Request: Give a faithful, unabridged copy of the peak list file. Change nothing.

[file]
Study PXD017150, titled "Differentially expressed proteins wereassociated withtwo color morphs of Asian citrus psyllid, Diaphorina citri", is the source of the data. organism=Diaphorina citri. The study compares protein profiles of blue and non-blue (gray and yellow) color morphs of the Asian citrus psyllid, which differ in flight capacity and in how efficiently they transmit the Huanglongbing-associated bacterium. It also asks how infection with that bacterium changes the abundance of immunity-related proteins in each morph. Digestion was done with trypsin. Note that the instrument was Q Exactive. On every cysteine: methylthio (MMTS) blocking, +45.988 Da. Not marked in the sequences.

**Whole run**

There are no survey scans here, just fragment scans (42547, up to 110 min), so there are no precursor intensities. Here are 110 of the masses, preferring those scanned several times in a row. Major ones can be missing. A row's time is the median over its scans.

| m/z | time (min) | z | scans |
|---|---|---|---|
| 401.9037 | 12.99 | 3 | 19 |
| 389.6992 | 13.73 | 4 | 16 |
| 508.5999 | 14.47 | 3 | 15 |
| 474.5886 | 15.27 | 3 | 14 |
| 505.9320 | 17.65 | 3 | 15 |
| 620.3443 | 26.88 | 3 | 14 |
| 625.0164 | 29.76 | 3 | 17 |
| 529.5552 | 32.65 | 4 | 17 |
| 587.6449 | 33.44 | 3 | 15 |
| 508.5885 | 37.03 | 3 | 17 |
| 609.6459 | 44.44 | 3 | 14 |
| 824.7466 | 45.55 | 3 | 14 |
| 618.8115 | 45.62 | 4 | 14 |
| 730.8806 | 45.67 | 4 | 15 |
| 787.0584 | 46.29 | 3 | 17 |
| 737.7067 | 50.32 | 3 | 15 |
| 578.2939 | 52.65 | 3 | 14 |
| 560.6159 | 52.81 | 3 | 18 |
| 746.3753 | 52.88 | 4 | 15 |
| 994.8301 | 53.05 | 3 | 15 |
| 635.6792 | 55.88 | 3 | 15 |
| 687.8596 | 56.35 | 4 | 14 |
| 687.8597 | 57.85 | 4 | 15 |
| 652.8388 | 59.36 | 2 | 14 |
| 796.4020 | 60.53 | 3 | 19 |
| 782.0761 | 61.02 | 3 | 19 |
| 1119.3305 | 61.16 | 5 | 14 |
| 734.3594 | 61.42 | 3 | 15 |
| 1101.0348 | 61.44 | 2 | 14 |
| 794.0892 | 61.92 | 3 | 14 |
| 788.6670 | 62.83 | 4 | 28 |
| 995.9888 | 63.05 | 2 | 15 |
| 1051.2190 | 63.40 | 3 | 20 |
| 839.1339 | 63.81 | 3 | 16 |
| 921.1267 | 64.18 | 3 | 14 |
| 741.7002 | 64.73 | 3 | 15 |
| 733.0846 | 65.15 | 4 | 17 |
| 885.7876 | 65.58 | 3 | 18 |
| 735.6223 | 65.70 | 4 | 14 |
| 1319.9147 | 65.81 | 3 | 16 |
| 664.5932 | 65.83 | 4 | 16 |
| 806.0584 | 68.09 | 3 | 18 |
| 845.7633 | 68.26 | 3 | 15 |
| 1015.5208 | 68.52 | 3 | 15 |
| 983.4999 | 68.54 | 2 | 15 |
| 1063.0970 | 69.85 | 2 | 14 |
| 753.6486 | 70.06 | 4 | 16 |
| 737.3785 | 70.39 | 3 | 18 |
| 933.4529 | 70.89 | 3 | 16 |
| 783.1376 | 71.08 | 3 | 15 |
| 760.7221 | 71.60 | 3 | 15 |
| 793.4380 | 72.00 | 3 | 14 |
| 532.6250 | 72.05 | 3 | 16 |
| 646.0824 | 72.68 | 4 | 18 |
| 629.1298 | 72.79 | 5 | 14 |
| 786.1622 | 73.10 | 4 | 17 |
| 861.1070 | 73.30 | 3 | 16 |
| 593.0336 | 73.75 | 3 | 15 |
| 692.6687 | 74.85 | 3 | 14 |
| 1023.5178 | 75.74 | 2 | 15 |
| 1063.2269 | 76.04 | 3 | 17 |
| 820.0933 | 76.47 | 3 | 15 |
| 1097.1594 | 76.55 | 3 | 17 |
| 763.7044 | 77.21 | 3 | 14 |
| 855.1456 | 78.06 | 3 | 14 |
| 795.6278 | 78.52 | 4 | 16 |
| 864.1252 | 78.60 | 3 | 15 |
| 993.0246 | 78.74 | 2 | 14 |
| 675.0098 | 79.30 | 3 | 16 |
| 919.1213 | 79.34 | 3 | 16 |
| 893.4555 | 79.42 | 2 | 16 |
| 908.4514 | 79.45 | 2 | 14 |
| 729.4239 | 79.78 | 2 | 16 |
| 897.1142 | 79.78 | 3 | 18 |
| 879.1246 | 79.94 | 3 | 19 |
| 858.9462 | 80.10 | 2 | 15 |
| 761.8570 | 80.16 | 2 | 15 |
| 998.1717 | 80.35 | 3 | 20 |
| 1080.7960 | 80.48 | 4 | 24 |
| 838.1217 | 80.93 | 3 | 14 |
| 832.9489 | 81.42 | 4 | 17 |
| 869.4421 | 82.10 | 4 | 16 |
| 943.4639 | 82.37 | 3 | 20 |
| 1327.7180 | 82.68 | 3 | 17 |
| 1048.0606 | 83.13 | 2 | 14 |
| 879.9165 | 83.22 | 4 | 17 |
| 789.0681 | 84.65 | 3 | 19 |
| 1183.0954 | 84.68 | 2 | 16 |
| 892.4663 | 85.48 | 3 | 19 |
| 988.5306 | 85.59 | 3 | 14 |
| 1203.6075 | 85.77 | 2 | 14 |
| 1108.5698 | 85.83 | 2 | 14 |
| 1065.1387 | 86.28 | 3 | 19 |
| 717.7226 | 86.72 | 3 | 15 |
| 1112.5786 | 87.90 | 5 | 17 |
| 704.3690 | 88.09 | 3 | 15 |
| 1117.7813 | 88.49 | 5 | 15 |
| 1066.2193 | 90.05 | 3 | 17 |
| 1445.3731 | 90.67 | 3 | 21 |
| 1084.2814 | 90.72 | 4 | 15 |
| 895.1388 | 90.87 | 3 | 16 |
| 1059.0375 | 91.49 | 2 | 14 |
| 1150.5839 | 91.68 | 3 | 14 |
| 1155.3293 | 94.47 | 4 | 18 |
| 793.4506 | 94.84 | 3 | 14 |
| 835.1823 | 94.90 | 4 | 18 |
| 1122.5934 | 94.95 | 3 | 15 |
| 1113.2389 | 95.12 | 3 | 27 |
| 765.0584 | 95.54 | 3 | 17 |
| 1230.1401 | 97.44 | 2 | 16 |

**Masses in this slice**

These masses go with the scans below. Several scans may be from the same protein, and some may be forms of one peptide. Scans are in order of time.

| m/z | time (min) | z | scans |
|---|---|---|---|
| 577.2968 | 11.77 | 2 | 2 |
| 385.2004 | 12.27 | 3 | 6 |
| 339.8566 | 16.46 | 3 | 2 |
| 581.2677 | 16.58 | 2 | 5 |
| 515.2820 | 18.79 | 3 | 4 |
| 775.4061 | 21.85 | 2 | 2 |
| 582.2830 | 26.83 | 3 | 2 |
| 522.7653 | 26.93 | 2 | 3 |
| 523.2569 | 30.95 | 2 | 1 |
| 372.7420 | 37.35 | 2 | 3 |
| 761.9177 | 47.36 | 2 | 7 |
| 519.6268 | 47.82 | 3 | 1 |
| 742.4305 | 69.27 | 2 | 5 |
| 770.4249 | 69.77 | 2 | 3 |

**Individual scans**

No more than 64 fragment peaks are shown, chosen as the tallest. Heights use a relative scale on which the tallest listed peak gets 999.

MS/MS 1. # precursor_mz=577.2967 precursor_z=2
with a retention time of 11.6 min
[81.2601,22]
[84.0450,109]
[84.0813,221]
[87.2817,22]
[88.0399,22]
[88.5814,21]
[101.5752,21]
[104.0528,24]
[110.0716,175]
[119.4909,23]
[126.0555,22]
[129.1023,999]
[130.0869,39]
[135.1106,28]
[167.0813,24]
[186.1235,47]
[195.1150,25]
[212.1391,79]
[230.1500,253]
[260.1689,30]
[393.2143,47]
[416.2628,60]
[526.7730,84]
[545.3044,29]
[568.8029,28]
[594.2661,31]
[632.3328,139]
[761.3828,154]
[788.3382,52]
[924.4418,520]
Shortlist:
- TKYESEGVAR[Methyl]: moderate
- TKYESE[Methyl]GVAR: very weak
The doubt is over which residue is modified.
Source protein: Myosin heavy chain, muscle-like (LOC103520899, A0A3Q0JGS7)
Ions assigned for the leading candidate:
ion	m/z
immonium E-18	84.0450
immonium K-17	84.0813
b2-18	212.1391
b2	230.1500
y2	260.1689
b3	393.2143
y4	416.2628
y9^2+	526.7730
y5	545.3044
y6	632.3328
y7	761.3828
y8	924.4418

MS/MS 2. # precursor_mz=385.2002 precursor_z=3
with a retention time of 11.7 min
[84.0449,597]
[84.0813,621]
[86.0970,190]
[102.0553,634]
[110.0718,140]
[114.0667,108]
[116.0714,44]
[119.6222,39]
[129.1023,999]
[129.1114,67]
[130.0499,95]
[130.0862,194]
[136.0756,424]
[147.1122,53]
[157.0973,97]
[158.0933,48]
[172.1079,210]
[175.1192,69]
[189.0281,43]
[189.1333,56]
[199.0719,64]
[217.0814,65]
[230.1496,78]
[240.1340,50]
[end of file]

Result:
Study PXD017150, titled "Differentially expressed proteins wereassociated withtwo color morphs of Asian citrus psyllid, Diaphorina citri", is the source of the data. organism=Diaphorina citri. The study compares protein profiles of blue and non-blue (gray and yellow) color morphs of the Asian citrus psyllid, which differ in flight capacity and in how efficiently they transmit the Huanglongbing-associated bacterium. It also asks how infection with that bacterium changes the abundance of immunity-related proteins in each morph. Digestion was done with trypsin. Note that the instrument was Q Exactive. On every cysteine: methylthio (MMTS) blocking, +45.988 Da. Not marked in the sequences.

**Whole run**

There are no survey scans here, just fragment scans (42547, up to 110 min), so there are no precursor intensities. Here are 110 of the masses, preferring those scanned several times in a row. Major ones can be missing. A row's time is the median over its scans.

| m/z | time (min) | z | scans |
|---|---|---|---|
| 401.9037 | 12.99 | 3 | 19 |
| 389.6992 | 13.73 | 4 | 16 |
| 508.5999 | 14.47 | 3 | 15 |
| 474.5886 | 15.27 | 3 | 14 |
| 505.9320 | 17.65 | 3 | 15 |
| 620.3443 | 26.88 | 3 | 14 |
| 625.0164 | 29.76 | 3 | 17 |
| 529.5552 | 32.65 | 4 | 17 |
| 587.6449 | 33.44 | 3 | 15 |
| 508.5885 | 37.03 | 3 | 17 |
| 609.6459 | 44.44 | 3 | 14 |
| 824.7466 | 45.55 | 3 | 14 |
| 618.8115 | 45.62 | 4 | 14 |
| 730.8806 | 45.67 | 4 | 15 |
| 787.0584 | 46.29 | 3 | 17 |
| 737.7067 | 50.32 | 3 | 15 |
| 578.2939 | 52.65 | 3 | 14 |
| 560.6159 | 52.81 | 3 | 18 |
| 746.3753 | 52.88 | 4 | 15 |
| 994.8301 | 53.05 | 3 | 15 |
| 635.6792 | 55.88 | 3 | 15 |
| 687.8596 | 56.35 | 4 | 14 |
| 687.8597 | 57.85 | 4 | 15 |
| 652.8388 | 59.36 | 2 | 14 |
| 796.4020 | 60.53 | 3 | 19 |
| 782.0761 | 61.02 | 3 | 19 |
| 1119.3305 | 61.16 | 5 | 14 |
| 734.3594 | 61.42 | 3 | 15 |
| 1101.0348 | 61.44 | 2 | 14 |
| 794.0892 | 61.92 | 3 | 14 |
| 788.6670 | 62.83 | 4 | 28 |
| 995.9888 | 63.05 | 2 | 15 |
| 1051.2190 | 63.40 | 3 | 20 |
| 839.1339 | 63.81 | 3 | 16 |
| 921.1267 | 64.18 | 3 | 14 |
| 741.7002 | 64.73 | 3 | 15 |
| 733.0846 | 65.15 | 4 | 17 |
| 885.7876 | 65.58 | 3 | 18 |
| 735.6223 | 65.70 | 4 | 14 |
| 1319.9147 | 65.81 | 3 | 16 |
| 664.5932 | 65.83 | 4 | 16 |
| 806.0584 | 68.09 | 3 | 18 |
| 845.7633 | 68.26 | 3 | 15 |
| 1015.5208 | 68.52 | 3 | 15 |
| 983.4999 | 68.54 | 2 | 15 |
| 1063.0970 | 69.85 | 2 | 14 |
| 753.6486 | 70.06 | 4 | 16 |
| 737.3785 | 70.39 | 3 | 18 |
| 933.4529 | 70.89 | 3 | 16 |
| 783.1376 | 71.08 | 3 | 15 |
| 760.7221 | 71.60 | 3 | 15 |
| 793.4380 | 72.00 | 3 | 14 |
| 532.6250 | 72.05 | 3 | 16 |
| 646.0824 | 72.68 | 4 | 18 |
| 629.1298 | 72.79 | 5 | 14 |
| 786.1622 | 73.10 | 4 | 17 |
| 861.1070 | 73.30 | 3 | 16 |
| 593.0336 | 73.75 | 3 | 15 |
| 692.6687 | 74.85 | 3 | 14 |
| 1023.5178 | 75.74 | 2 | 15 |
| 1063.2269 | 76.04 | 3 | 17 |
| 820.0933 | 76.47 | 3 | 15 |
| 1097.1594 | 76.55 | 3 | 17 |
| 763.7044 | 77.21 | 3 | 14 |
| 855.1456 | 78.06 | 3 | 14 |
| 795.6278 | 78.52 | 4 | 16 |
| 864.1252 | 78.60 | 3 | 15 |
| 993.0246 | 78.74 | 2 | 14 |
| 675.0098 | 79.30 | 3 | 16 |
| 919.1213 | 79.34 | 3 | 16 |
| 893.4555 | 79.42 | 2 | 16 |
| 908.4514 | 79.45 | 2 | 14 |
| 729.4239 | 79.78 | 2 | 16 |
| 897.1142 | 79.78 | 3 | 18 |
| 879.1246 | 79.94 | 3 | 19 |
| 858.9462 | 80.10 | 2 | 15 |
| 761.8570 | 80.16 | 2 | 15 |
| 998.1717 | 80.35 | 3 | 20 |
| 1080.7960 | 80.48 | 4 | 24 |
| 838.1217 | 80.93 | 3 | 14 |
| 832.9489 | 81.42 | 4 | 17 |
| 869.4421 | 82.10 | 4 | 16 |
| 943.4639 | 82.37 | 3 | 20 |
| 1327.7180 | 82.68 | 3 | 17 |
| 1048.0606 | 83.13 | 2 | 14 |
| 879.9165 | 83.22 | 4 | 17 |
| 789.0681 | 84.65 | 3 | 19 |
| 1183.0954 | 84.68 | 2 | 16 |
| 892.4663 | 85.48 | 3 | 19 |
| 988.5306 | 85.59 | 3 | 14 |
| 1203.6075 | 85.77 | 2 | 14 |
| 1108.5698 | 85.83 | 2 | 14 |
| 1065.1387 | 86.28 | 3 | 19 |
| 717.7226 | 86.72 | 3 | 15 |
| 1112.5786 | 87.90 | 5 | 17 |
| 704.3690 | 88.09 | 3 | 15 |
| 1117.7813 | 88.49 | 5 | 15 |
| 1066.2193 | 90.05 | 3 | 17 |
| 1445.3731 | 90.67 | 3 | 21 |
| 1084.2814 | 90.72 | 4 | 15 |
| 895.1388 | 90.87 | 3 | 16 |
| 1059.0375 | 91.49 | 2 | 14 |
| 1150.5839 | 91.68 | 3 | 14 |
| 1155.3293 | 94.47 | 4 | 18 |
| 793.4506 | 94.84 | 3 | 14 |
| 835.1823 | 94.90 | 4 | 18 |
| 1122.5934 | 94.95 | 3 | 15 |
| 1113.2389 | 95.12 | 3 | 27 |
| 765.0584 | 95.54 | 3 | 17 |
| 1230.1401 | 97.44 | 2 | 16 |

**Masses in this slice**

These masses go with the scans below. Several scans may be from the same protein, and some may be forms of one peptide. Scans are in order of time.

| m/z | time (min) | z | scans |
|---|---|---|---|
| 577.2968 | 11.77 | 2 | 2 |
| 385.2004 | 12.27 | 3 | 6 |
| 339.8566 | 16.46 | 3 | 2 |
| 581.2677 | 16.58 | 2 | 5 |
| 515.2820 | 18.79 | 3 | 4 |
| 775.4061 | 21.85 | 2 | 2 |
| 582.2830 | 26.83 | 3 | 2 |
| 522.7653 | 26.93 | 2 | 3 |
| 523.2569 | 30.95 | 2 | 1 |
| 372.7420 | 37.35 | 2 | 3 |
| 761.9177 | 47.36 | 2 | 7 |
| 519.6268 | 47.82 | 3 | 1 |
| 742.4305 | 69.27 | 2 | 5 |
| 770.4249 | 69.77 | 2 | 3 |

**Individual scans**

No more than 64 fragment peaks are shown, chosen as the tallest. Heights use a relative scale on which the tallest listed peak gets 999.

MS/MS 1. # precursor_mz=577.2967 precursor_z=2
with a retention time of 11.6 min
[81.2601,22]
[84.0450,109]
[84.0813,221]
[87.2817,22]
[88.0399,22]
[88.5814,21]
[101.5752,21]
[104.0528,24]
[110.0716,175]
[119.4909,23]
[126.0555,22]
[129.1023,999]
[130.0869,39]
[135.1106,28]
[167.0813,24]
[186.1235,47]
[195.1150,25]
[212.1391,79]
[230.1500,253]
[260.1689,30]
[393.2143,47]
[416.2628,60]
[526.7730,84]
[545.3044,29]
[568.8029,28]
[594.2661,31]
[632.3328,139]
[761.3828,154]
[788.3382,52]
[924.4418,520]
Shortlist:
- TKYESEGVAR[Methyl]: moderate
- TKYESE[Methyl]GVAR: very weak
The doubt is over which residue is modified.
Source protein: Myosin heavy chain, muscle-like (LOC103520899, A0A3Q0JGS7)
Ions assigned for the leading candidate:
ion	m/z
immonium E-18	84.0450
immonium K-17	84.0813
b2-18	212.1391
b2	230.1500
y2	260.1689
b3	393.2143
y4	416.2628
y9^2+	526.7730
y5	545.3044
y6	632.3328
y7	761.3828
y8	924.4418

MS/MS 2. # precursor_mz=385.2002 precursor_z=3
with a retention time of 11.7 min
[84.0449,597]
[84.0813,621]
[86.0970,190]
[102.0553,634]
[110.0718,140]
[114.0667,108]
[116.0714,44]
[119.6222,39]
[129.1023,999]
[129.1114,67]
[130.0499,95]
[130.0862,194]
[136.0756,424]
[147.1122,53]
[157.0973,97]
[158.0933,48]
[172.1079,210]
[175.1192,69]
[189.0281,43]
[189.1333,56]
[199.0719,64]
[217.0814,65]
[230.1496,78]
[240.1340,50]